The crazy skateboarder dude. We received his resume and immediately invited him to be a part of our team due to his shooting experience and understanding of the DSLR platform. He has a huge smile, great attitude, is very smart, and has a never say die approach, that he gets from skateboarding. He is a prep tech in rentals and gets his share of shooting: Jeep “Call of Duty” and Sports Authority. You can always recognized Danny as the roller blading skater with our Chipper rig on the Sport’s Authority BTS video.
He has the loyalty of Old Yeller. No matter what happens Freddie is there to save the day. He is quiet, observant and passionate about filmmaking. Freddie has an incredible eye, which all of you experience on a weekly basis with his Blog pics. When Freddie was asked to lay 1000 feet of banded cable to power up the MCS launch event, he did it with a smile. Freddie rocked out the Jeep “Call of Duty” spot and has worked on many of the Blog Sponsor interviews and the In True Fashion Charity Event.
Go getter, can do attitude, aspiring young filmmaker. Ben came to us via my Alma Mater, Emerson College. Very experienced film student. Ben was an integral part of building the stage at the MCS launch event for our Rocking Girl Band, laying cable and setting up many of the lights on the stage that he built. We have loved having him, but he is back to Boston at the end of the year.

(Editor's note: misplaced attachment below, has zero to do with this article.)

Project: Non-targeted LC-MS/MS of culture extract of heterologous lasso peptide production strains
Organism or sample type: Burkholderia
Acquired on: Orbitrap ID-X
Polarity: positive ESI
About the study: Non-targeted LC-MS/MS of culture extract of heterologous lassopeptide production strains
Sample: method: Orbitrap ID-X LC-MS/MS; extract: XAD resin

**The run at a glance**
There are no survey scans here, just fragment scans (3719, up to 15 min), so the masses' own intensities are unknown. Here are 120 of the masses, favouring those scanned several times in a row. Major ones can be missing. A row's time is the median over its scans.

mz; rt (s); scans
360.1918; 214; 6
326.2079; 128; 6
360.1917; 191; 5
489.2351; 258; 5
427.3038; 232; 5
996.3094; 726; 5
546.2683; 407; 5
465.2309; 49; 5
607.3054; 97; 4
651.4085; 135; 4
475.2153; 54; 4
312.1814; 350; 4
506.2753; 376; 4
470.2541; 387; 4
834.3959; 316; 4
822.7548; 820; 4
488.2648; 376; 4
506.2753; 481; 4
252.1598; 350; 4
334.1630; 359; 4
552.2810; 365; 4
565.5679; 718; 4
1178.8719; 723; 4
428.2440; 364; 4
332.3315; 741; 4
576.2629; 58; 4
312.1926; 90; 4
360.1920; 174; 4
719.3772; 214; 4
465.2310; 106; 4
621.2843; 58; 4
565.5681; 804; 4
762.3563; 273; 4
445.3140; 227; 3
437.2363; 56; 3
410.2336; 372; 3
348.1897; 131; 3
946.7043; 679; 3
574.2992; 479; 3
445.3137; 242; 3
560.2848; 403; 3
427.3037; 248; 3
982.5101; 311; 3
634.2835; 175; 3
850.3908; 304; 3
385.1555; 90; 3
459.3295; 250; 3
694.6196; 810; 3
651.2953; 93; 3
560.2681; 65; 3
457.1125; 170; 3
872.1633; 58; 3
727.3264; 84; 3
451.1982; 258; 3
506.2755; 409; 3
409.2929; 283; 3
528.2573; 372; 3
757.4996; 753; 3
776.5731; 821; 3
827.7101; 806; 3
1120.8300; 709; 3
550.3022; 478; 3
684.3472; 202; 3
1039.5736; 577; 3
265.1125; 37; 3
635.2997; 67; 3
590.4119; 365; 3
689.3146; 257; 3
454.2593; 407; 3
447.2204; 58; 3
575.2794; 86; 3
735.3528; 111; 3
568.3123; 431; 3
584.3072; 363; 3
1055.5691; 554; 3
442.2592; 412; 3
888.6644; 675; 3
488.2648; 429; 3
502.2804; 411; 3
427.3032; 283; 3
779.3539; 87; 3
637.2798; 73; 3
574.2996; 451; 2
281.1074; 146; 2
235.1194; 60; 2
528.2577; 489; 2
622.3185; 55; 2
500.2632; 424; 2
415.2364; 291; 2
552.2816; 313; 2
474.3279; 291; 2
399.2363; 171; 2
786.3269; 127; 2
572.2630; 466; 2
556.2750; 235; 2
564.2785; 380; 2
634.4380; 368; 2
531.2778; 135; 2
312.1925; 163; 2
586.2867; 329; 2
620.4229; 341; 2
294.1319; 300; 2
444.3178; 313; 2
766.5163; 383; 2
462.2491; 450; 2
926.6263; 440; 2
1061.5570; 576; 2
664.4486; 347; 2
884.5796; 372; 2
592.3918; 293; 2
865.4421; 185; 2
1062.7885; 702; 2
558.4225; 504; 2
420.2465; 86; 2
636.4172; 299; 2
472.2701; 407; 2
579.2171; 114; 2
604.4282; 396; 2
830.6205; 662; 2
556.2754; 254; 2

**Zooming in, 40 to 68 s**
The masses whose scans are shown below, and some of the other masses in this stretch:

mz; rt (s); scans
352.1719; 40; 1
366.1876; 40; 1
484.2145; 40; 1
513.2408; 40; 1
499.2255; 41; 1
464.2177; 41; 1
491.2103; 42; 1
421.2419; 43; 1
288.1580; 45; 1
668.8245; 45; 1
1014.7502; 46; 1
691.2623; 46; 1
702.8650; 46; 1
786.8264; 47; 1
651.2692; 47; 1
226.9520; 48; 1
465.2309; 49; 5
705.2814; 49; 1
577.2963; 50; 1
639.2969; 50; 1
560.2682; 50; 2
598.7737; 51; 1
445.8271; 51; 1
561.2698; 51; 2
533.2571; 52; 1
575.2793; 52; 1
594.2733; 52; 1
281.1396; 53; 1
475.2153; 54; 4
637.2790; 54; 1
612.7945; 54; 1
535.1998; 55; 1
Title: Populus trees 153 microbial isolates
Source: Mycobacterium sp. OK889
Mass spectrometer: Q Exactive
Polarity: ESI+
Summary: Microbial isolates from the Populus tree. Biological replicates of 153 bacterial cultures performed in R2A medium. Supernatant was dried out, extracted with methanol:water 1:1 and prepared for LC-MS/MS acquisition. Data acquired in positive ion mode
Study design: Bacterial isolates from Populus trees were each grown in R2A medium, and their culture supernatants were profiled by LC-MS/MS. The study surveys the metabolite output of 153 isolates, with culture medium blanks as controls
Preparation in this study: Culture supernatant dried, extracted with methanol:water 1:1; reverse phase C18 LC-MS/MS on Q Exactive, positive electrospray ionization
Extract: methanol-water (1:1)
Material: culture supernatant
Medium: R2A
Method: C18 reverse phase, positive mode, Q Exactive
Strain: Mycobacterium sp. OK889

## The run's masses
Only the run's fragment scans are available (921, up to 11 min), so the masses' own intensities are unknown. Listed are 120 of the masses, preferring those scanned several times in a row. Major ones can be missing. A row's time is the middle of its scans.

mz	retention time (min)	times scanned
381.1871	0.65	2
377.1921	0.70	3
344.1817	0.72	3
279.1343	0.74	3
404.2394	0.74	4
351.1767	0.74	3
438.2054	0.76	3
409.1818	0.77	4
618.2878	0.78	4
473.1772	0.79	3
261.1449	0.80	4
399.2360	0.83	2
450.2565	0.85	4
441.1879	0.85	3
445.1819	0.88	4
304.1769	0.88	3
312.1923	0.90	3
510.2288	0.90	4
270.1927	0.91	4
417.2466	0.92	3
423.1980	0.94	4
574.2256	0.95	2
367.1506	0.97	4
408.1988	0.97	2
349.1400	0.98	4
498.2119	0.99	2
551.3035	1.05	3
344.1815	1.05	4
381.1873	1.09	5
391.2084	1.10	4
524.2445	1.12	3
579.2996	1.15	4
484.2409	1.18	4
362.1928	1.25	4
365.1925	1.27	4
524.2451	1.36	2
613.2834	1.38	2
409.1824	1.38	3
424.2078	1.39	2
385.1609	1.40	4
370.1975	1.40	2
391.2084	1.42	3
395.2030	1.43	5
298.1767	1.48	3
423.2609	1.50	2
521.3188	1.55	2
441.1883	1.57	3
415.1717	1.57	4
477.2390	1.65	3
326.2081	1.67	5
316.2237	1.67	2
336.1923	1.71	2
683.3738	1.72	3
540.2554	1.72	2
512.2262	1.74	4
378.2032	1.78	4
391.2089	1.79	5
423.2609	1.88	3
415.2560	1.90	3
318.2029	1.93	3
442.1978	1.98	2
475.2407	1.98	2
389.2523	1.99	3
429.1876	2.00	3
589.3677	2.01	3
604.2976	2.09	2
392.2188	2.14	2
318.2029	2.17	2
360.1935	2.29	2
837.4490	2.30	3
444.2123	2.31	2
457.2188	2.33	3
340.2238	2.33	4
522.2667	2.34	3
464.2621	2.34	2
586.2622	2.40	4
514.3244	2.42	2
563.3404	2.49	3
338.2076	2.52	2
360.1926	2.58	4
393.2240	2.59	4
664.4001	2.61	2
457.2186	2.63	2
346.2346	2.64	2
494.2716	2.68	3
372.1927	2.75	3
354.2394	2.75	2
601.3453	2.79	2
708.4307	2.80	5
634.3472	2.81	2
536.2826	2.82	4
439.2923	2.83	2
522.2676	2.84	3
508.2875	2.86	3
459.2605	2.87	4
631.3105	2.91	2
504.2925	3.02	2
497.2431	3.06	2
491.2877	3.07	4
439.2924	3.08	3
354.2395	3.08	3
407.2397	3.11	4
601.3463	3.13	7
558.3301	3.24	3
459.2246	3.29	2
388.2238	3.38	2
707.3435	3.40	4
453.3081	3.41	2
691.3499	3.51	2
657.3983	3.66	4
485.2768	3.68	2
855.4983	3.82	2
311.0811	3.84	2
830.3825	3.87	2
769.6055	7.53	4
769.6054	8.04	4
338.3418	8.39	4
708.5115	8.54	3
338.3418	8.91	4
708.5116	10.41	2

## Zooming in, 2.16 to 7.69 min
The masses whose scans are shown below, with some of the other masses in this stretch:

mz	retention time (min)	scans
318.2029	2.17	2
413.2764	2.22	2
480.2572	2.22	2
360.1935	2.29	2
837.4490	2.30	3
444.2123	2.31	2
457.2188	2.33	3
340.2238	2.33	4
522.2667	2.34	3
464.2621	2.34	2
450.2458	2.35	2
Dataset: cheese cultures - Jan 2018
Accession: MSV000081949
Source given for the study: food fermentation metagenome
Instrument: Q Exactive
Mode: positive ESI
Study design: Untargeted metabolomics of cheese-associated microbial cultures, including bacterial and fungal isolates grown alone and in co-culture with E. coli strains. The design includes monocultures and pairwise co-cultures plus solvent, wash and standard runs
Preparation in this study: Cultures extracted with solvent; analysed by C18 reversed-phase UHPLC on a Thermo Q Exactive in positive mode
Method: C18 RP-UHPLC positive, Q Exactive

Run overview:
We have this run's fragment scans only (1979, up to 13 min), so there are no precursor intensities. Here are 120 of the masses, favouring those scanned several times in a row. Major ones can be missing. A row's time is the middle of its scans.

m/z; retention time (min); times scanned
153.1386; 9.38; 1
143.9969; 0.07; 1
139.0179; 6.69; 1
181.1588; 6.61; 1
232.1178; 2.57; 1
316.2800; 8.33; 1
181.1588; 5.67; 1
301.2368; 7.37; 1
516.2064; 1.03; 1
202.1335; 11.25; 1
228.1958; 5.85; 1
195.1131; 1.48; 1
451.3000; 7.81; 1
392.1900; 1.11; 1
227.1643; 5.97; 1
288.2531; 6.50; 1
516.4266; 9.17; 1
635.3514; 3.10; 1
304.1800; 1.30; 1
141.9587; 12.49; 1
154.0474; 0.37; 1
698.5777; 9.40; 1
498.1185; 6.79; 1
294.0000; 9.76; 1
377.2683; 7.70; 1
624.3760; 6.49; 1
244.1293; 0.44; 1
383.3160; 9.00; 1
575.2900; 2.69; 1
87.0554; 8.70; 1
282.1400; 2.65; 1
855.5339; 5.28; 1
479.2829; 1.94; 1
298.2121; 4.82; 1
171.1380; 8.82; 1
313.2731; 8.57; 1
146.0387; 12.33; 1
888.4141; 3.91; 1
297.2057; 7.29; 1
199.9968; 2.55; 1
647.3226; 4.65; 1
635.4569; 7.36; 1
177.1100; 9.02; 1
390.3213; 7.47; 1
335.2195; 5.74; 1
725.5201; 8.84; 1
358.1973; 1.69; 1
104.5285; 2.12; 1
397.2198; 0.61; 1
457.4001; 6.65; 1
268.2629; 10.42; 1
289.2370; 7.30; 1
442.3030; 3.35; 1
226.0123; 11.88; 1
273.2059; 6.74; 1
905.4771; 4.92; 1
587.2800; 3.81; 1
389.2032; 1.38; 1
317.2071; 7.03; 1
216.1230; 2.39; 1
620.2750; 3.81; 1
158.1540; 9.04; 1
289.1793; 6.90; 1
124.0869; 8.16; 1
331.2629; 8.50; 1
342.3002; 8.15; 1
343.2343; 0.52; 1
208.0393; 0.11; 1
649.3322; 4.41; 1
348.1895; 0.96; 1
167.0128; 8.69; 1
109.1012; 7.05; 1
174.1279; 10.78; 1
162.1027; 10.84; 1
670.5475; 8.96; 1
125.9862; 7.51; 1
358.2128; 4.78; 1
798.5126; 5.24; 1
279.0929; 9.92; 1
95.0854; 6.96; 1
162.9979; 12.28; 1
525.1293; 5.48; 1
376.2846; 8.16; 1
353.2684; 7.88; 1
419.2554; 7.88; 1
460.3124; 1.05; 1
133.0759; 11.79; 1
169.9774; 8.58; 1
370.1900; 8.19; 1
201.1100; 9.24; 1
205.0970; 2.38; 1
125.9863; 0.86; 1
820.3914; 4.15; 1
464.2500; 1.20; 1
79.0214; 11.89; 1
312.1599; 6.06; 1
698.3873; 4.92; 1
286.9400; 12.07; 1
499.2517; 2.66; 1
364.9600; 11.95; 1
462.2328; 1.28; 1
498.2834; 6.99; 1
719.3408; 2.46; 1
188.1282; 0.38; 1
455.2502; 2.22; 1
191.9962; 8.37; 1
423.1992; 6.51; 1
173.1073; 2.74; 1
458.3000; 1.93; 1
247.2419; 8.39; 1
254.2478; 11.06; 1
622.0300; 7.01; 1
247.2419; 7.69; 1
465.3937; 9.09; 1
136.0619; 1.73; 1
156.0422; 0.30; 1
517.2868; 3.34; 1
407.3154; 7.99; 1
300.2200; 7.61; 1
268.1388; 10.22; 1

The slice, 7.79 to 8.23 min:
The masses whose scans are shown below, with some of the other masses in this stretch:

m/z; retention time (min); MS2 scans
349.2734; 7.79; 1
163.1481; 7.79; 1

Intelligent, focused, master electrician, check in testing specialist in rentals.
Mehul has been a shining star in our rental division. Heading up all check ins and testing gear. His work ethic during our move to La Cienega Blvd was endless. He was ready for any task and he delivered. On the Mountain Dew game fuel commercial with McG at the helm, Mehul was brought in for the tech scouts and the pre light to understand how to prep a commercial and then see the camera, grip and electric order come to life as the Mini Mart illuminated from within.